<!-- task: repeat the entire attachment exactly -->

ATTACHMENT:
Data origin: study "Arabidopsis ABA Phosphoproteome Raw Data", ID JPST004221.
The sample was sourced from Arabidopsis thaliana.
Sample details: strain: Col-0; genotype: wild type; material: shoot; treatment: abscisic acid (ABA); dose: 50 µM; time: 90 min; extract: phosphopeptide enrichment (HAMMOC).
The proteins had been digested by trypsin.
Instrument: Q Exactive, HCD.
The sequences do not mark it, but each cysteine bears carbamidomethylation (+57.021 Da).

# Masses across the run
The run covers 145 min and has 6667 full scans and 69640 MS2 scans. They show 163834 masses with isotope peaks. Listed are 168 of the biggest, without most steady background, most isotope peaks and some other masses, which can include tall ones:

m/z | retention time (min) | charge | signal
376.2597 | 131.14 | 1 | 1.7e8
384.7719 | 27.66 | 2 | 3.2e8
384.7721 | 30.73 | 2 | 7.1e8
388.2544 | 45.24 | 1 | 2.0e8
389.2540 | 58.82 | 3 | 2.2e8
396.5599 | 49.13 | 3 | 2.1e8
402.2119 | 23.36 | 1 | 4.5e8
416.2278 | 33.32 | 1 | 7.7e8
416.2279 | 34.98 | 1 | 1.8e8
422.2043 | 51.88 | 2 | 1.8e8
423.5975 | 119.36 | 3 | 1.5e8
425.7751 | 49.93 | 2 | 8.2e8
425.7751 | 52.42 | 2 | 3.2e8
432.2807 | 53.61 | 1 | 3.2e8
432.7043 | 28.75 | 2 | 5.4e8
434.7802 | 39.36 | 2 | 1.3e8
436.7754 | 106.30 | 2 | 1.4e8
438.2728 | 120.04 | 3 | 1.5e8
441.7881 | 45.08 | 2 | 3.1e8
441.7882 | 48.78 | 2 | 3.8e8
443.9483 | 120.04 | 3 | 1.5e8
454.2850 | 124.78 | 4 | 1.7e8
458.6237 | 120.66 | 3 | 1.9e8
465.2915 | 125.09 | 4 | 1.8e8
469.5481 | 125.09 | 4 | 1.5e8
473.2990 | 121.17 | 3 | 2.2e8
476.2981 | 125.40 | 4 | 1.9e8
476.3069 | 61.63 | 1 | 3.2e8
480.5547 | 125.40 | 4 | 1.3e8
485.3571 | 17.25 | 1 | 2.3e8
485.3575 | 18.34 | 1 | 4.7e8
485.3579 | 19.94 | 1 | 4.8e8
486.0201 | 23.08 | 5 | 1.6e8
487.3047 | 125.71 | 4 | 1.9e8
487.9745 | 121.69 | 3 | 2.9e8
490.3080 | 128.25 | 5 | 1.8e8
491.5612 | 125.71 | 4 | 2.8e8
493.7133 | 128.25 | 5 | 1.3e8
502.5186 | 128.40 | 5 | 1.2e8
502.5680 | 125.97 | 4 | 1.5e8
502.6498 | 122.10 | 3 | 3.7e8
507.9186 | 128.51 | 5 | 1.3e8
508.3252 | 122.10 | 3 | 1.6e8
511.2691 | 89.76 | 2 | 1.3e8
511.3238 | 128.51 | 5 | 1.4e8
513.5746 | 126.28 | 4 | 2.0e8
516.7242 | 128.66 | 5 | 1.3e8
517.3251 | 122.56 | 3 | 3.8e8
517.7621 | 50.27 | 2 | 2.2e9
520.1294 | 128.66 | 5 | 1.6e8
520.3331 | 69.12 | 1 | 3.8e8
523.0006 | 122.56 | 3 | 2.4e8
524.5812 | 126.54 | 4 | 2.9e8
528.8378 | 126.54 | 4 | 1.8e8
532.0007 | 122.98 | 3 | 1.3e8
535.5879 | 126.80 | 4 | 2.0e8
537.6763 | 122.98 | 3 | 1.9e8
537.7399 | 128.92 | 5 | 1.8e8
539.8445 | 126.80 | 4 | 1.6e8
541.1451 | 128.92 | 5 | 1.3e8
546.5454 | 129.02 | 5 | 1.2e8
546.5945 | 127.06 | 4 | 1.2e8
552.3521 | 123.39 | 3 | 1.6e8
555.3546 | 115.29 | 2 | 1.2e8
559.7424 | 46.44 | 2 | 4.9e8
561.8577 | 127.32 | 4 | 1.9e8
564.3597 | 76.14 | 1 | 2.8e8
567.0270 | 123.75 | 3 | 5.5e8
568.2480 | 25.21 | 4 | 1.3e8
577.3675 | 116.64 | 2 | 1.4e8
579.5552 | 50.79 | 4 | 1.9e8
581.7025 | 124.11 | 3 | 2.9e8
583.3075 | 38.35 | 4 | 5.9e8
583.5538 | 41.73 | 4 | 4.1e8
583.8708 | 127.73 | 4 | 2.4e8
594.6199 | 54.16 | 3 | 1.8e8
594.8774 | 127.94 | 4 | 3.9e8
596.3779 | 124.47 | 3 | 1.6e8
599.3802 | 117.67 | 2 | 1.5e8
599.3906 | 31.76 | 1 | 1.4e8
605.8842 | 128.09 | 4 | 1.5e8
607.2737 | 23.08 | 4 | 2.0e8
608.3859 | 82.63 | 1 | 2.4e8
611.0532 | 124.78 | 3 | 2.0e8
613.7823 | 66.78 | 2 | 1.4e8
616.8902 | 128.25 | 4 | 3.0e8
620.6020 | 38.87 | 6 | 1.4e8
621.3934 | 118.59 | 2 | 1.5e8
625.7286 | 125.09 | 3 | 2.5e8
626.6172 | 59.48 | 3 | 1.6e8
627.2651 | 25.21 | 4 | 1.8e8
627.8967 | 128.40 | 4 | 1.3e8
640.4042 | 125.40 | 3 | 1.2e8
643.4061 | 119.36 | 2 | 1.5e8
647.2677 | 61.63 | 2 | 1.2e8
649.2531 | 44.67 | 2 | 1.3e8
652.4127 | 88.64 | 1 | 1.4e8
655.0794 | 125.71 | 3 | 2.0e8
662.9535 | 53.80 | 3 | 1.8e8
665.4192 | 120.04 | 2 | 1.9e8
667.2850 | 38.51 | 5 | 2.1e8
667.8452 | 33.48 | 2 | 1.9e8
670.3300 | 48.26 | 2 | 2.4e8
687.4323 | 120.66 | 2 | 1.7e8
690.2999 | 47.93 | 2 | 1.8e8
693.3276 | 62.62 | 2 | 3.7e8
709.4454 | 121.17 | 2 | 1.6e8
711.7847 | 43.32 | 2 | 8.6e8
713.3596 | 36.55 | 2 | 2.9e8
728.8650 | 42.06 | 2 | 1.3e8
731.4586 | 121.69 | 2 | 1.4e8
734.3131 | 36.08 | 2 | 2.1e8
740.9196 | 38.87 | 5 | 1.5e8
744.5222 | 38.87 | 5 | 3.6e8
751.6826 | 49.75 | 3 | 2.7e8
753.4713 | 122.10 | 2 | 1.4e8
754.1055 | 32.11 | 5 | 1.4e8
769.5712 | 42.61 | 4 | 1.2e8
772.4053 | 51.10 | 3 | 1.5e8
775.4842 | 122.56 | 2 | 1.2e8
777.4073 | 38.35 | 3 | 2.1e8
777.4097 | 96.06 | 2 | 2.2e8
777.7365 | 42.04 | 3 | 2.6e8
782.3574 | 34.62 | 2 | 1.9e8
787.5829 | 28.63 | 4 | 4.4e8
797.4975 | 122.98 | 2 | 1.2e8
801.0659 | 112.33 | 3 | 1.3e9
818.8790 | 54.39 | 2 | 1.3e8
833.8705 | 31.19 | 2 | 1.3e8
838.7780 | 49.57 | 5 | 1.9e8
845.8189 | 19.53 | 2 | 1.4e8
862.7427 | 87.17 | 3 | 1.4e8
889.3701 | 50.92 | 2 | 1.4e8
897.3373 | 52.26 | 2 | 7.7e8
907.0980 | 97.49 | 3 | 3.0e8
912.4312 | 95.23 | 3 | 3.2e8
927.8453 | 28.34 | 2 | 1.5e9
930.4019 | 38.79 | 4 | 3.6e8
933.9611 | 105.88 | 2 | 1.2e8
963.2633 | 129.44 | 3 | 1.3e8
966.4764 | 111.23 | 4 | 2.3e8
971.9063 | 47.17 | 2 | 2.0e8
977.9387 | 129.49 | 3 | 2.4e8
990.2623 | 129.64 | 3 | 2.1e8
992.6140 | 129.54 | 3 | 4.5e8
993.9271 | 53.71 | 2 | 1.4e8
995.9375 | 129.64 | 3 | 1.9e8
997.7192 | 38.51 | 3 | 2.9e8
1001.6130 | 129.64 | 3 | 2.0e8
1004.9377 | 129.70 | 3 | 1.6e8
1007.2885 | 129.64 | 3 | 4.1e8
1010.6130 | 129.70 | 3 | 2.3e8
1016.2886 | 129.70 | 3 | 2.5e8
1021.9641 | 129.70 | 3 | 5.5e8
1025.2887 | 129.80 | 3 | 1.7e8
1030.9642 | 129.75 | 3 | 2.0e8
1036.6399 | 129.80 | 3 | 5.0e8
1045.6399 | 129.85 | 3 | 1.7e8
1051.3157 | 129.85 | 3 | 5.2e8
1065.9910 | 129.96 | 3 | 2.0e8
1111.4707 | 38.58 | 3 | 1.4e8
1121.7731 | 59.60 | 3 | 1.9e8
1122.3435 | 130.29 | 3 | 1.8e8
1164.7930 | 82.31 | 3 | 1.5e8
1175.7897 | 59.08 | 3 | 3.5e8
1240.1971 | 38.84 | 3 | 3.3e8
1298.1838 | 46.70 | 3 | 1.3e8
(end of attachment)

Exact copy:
Data origin: study "Arabidopsis ABA Phosphoproteome Raw Data", ID JPST004221.
The sample was sourced from Arabidopsis thaliana.
Sample details: strain: Col-0; genotype: wild type; material: shoot; treatment: abscisic acid (ABA); dose: 50 µM; time: 90 min; extract: phosphopeptide enrichment (HAMMOC).
The proteins had been digested by trypsin.
Instrument: Q Exactive, HCD.
The sequences do not mark it, but each cysteine bears carbamidomethylation (+57.021 Da).

# Masses across the run
The run covers 145 min and has 6667 full scans and 69640 MS2 scans. They show 163834 masses with isotope peaks. Listed are 168 of the biggest, without most steady background, most isotope peaks and some other masses, which can include tall ones:

m/z | retention time (min) | charge | signal
376.2597 | 131.14 | 1 | 1.7e8
384.7719 | 27.66 | 2 | 3.2e8
384.7721 | 30.73 | 2 | 7.1e8
388.2544 | 45.24 | 1 | 2.0e8
389.2540 | 58.82 | 3 | 2.2e8
396.5599 | 49.13 | 3 | 2.1e8
402.2119 | 23.36 | 1 | 4.5e8
416.2278 | 33.32 | 1 | 7.7e8
416.2279 | 34.98 | 1 | 1.8e8
422.2043 | 51.88 | 2 | 1.8e8
423.5975 | 119.36 | 3 | 1.5e8
425.7751 | 49.93 | 2 | 8.2e8
425.7751 | 52.42 | 2 | 3.2e8
432.2807 | 53.61 | 1 | 3.2e8
432.7043 | 28.75 | 2 | 5.4e8
434.7802 | 39.36 | 2 | 1.3e8
436.7754 | 106.30 | 2 | 1.4e8
438.2728 | 120.04 | 3 | 1.5e8
441.7881 | 45.08 | 2 | 3.1e8
441.7882 | 48.78 | 2 | 3.8e8
443.9483 | 120.04 | 3 | 1.5e8
454.2850 | 124.78 | 4 | 1.7e8
458.6237 | 120.66 | 3 | 1.9e8
465.2915 | 125.09 | 4 | 1.8e8
469.5481 | 125.09 | 4 | 1.5e8
473.2990 | 121.17 | 3 | 2.2e8
476.2981 | 125.40 | 4 | 1.9e8
476.3069 | 61.63 | 1 | 3.2e8
480.5547 | 125.40 | 4 | 1.3e8
485.3571 | 17.25 | 1 | 2.3e8
485.3575 | 18.34 | 1 | 4.7e8
485.3579 | 19.94 | 1 | 4.8e8
486.0201 | 23.08 | 5 | 1.6e8
487.3047 | 125.71 | 4 | 1.9e8
487.9745 | 121.69 | 3 | 2.9e8
490.3080 | 128.25 | 5 | 1.8e8
491.5612 | 125.71 | 4 | 2.8e8
493.7133 | 128.25 | 5 | 1.3e8
502.5186 | 128.40 | 5 | 1.2e8
502.5680 | 125.97 | 4 | 1.5e8
502.6498 | 122.10 | 3 | 3.7e8
507.9186 | 128.51 | 5 | 1.3e8
508.3252 | 122.10 | 3 | 1.6e8
511.2691 | 89.76 | 2 | 1.3e8
511.3238 | 128.51 | 5 | 1.4e8
513.5746 | 126.28 | 4 | 2.0e8
516.7242 | 128.66 | 5 | 1.3e8
517.3251 | 122.56 | 3 | 3.8e8
517.7621 | 50.27 | 2 | 2.2e9
520.1294 | 128.66 | 5 | 1.6e8
520.3331 | 69.12 | 1 | 3.8e8
523.0006 | 122.56 | 3 | 2.4e8
524.5812 | 126.54 | 4 | 2.9e8
528.8378 | 126.54 | 4 | 1.8e8
532.0007 | 122.98 | 3 | 1.3e8
535.5879 | 126.80 | 4 | 2.0e8
537.6763 | 122.98 | 3 | 1.9e8
537.7399 | 128.92 | 5 | 1.8e8
539.8445 | 126.80 | 4 | 1.6e8
541.1451 | 128.92 | 5 | 1.3e8
546.5454 | 129.02 | 5 | 1.2e8
546.5945 | 127.06 | 4 | 1.2e8
552.3521 | 123.39 | 3 | 1.6e8
555.3546 | 115.29 | 2 | 1.2e8
559.7424 | 46.44 | 2 | 4.9e8
561.8577 | 127.32 | 4 | 1.9e8
564.3597 | 76.14 | 1 | 2.8e8
567.0270 | 123.75 | 3 | 5.5e8
568.2480 | 25.21 | 4 | 1.3e8
577.3675 | 116.64 | 2 | 1.4e8
579.5552 | 50.79 | 4 | 1.9e8
581.7025 | 124.11 | 3 | 2.9e8
583.3075 | 38.35 | 4 | 5.9e8
583.5538 | 41.73 | 4 | 4.1e8
583.8708 | 127.73 | 4 | 2.4e8
594.6199 | 54.16 | 3 | 1.8e8
594.8774 | 127.94 | 4 | 3.9e8
596.3779 | 124.47 | 3 | 1.6e8
599.3802 | 117.67 | 2 | 1.5e8
599.3906 | 31.76 | 1 | 1.4e8
605.8842 | 128.09 | 4 | 1.5e8
607.2737 | 23.08 | 4 | 2.0e8
608.3859 | 82.63 | 1 | 2.4e8
611.0532 | 124.78 | 3 | 2.0e8
613.7823 | 66.78 | 2 | 1.4e8
616.8902 | 128.25 | 4 | 3.0e8
620.6020 | 38.87 | 6 | 1.4e8
621.3934 | 118.59 | 2 | 1.5e8
625.7286 | 125.09 | 3 | 2.5e8
626.6172 | 59.48 | 3 | 1.6e8
627.2651 | 25.21 | 4 | 1.8e8
627.8967 | 128.40 | 4 | 1.3e8
640.4042 | 125.40 | 3 | 1.2e8
643.4061 | 119.36 | 2 | 1.5e8
647.2677 | 61.63 | 2 | 1.2e8
649.2531 | 44.67 | 2 | 1.3e8
652.4127 | 88.64 | 1 | 1.4e8
655.0794 | 125.71 | 3 | 2.0e8
662.9535 | 53.80 | 3 | 1.8e8
665.4192 | 120.04 | 2 | 1.9e8
667.2850 | 38.51 | 5 | 2.1e8
667.8452 | 33.48 | 2 | 1.9e8
670.3300 | 48.26 | 2 | 2.4e8
687.4323 | 120.66 | 2 | 1.7e8
690.2999 | 47.93 | 2 | 1.8e8
693.3276 | 62.62 | 2 | 3.7e8
709.4454 | 121.17 | 2 | 1.6e8
711.7847 | 43.32 | 2 | 8.6e8
713.3596 | 36.55 | 2 | 2.9e8
728.8650 | 42.06 | 2 | 1.3e8
731.4586 | 121.69 | 2 | 1.4e8
734.3131 | 36.08 | 2 | 2.1e8
740.9196 | 38.87 | 5 | 1.5e8
744.5222 | 38.87 | 5 | 3.6e8
751.6826 | 49.75 | 3 | 2.7e8
753.4713 | 122.10 | 2 | 1.4e8
754.1055 | 32.11 | 5 | 1.4e8
769.5712 | 42.61 | 4 | 1.2e8
772.4053 | 51.10 | 3 | 1.5e8
775.4842 | 122.56 | 2 | 1.2e8
777.4073 | 38.35 | 3 | 2.1e8
777.4097 | 96.06 | 2 | 2.2e8
777.7365 | 42.04 | 3 | 2.6e8
782.3574 | 34.62 | 2 | 1.9e8
787.5829 | 28.63 | 4 | 4.4e8
797.4975 | 122.98 | 2 | 1.2e8
801.0659 | 112.33 | 3 | 1.3e9
818.8790 | 54.39 | 2 | 1.3e8
833.8705 | 31.19 | 2 | 1.3e8
838.7780 | 49.57 | 5 | 1.9e8
845.8189 | 19.53 | 2 | 1.4e8
862.7427 | 87.17 | 3 | 1.4e8
889.3701 | 50.92 | 2 | 1.4e8
897.3373 | 52.26 | 2 | 7.7e8
907.0980 | 97.49 | 3 | 3.0e8
912.4312 | 95.23 | 3 | 3.2e8
927.8453 | 28.34 | 2 | 1.5e9
930.4019 | 38.79 | 4 | 3.6e8
933.9611 | 105.88 | 2 | 1.2e8
963.2633 | 129.44 | 3 | 1.3e8
966.4764 | 111.23 | 4 | 2.3e8
971.9063 | 47.17 | 2 | 2.0e8
977.9387 | 129.49 | 3 | 2.4e8
990.2623 | 129.64 | 3 | 2.1e8
992.6140 | 129.54 | 3 | 4.5e8
993.9271 | 53.71 | 2 | 1.4e8
995.9375 | 129.64 | 3 | 1.9e8
997.7192 | 38.51 | 3 | 2.9e8
1001.6130 | 129.64 | 3 | 2.0e8
1004.9377 | 129.70 | 3 | 1.6e8
1007.2885 | 129.64 | 3 | 4.1e8
1010.6130 | 129.70 | 3 | 2.3e8
1016.2886 | 129.70 | 3 | 2.5e8
1021.9641 | 129.70 | 3 | 5.5e8
1025.2887 | 129.80 | 3 | 1.7e8
1030.9642 | 129.75 | 3 | 2.0e8
1036.6399 | 129.80 | 3 | 5.0e8
1045.6399 | 129.85 | 3 | 1.7e8
1051.3157 | 129.85 | 3 | 5.2e8
1065.9910 | 129.96 | 3 | 2.0e8
1111.4707 | 38.58 | 3 | 1.4e8
1121.7731 | 59.60 | 3 | 1.9e8
1122.3435 | 130.29 | 3 | 1.8e8
1164.7930 | 82.31 | 3 | 1.5e8
1175.7897 | 59.08 | 3 | 3.5e8
1240.1971 | 38.84 | 3 | 3.3e8
1298.1838 | 46.70 | 3 | 1.3e8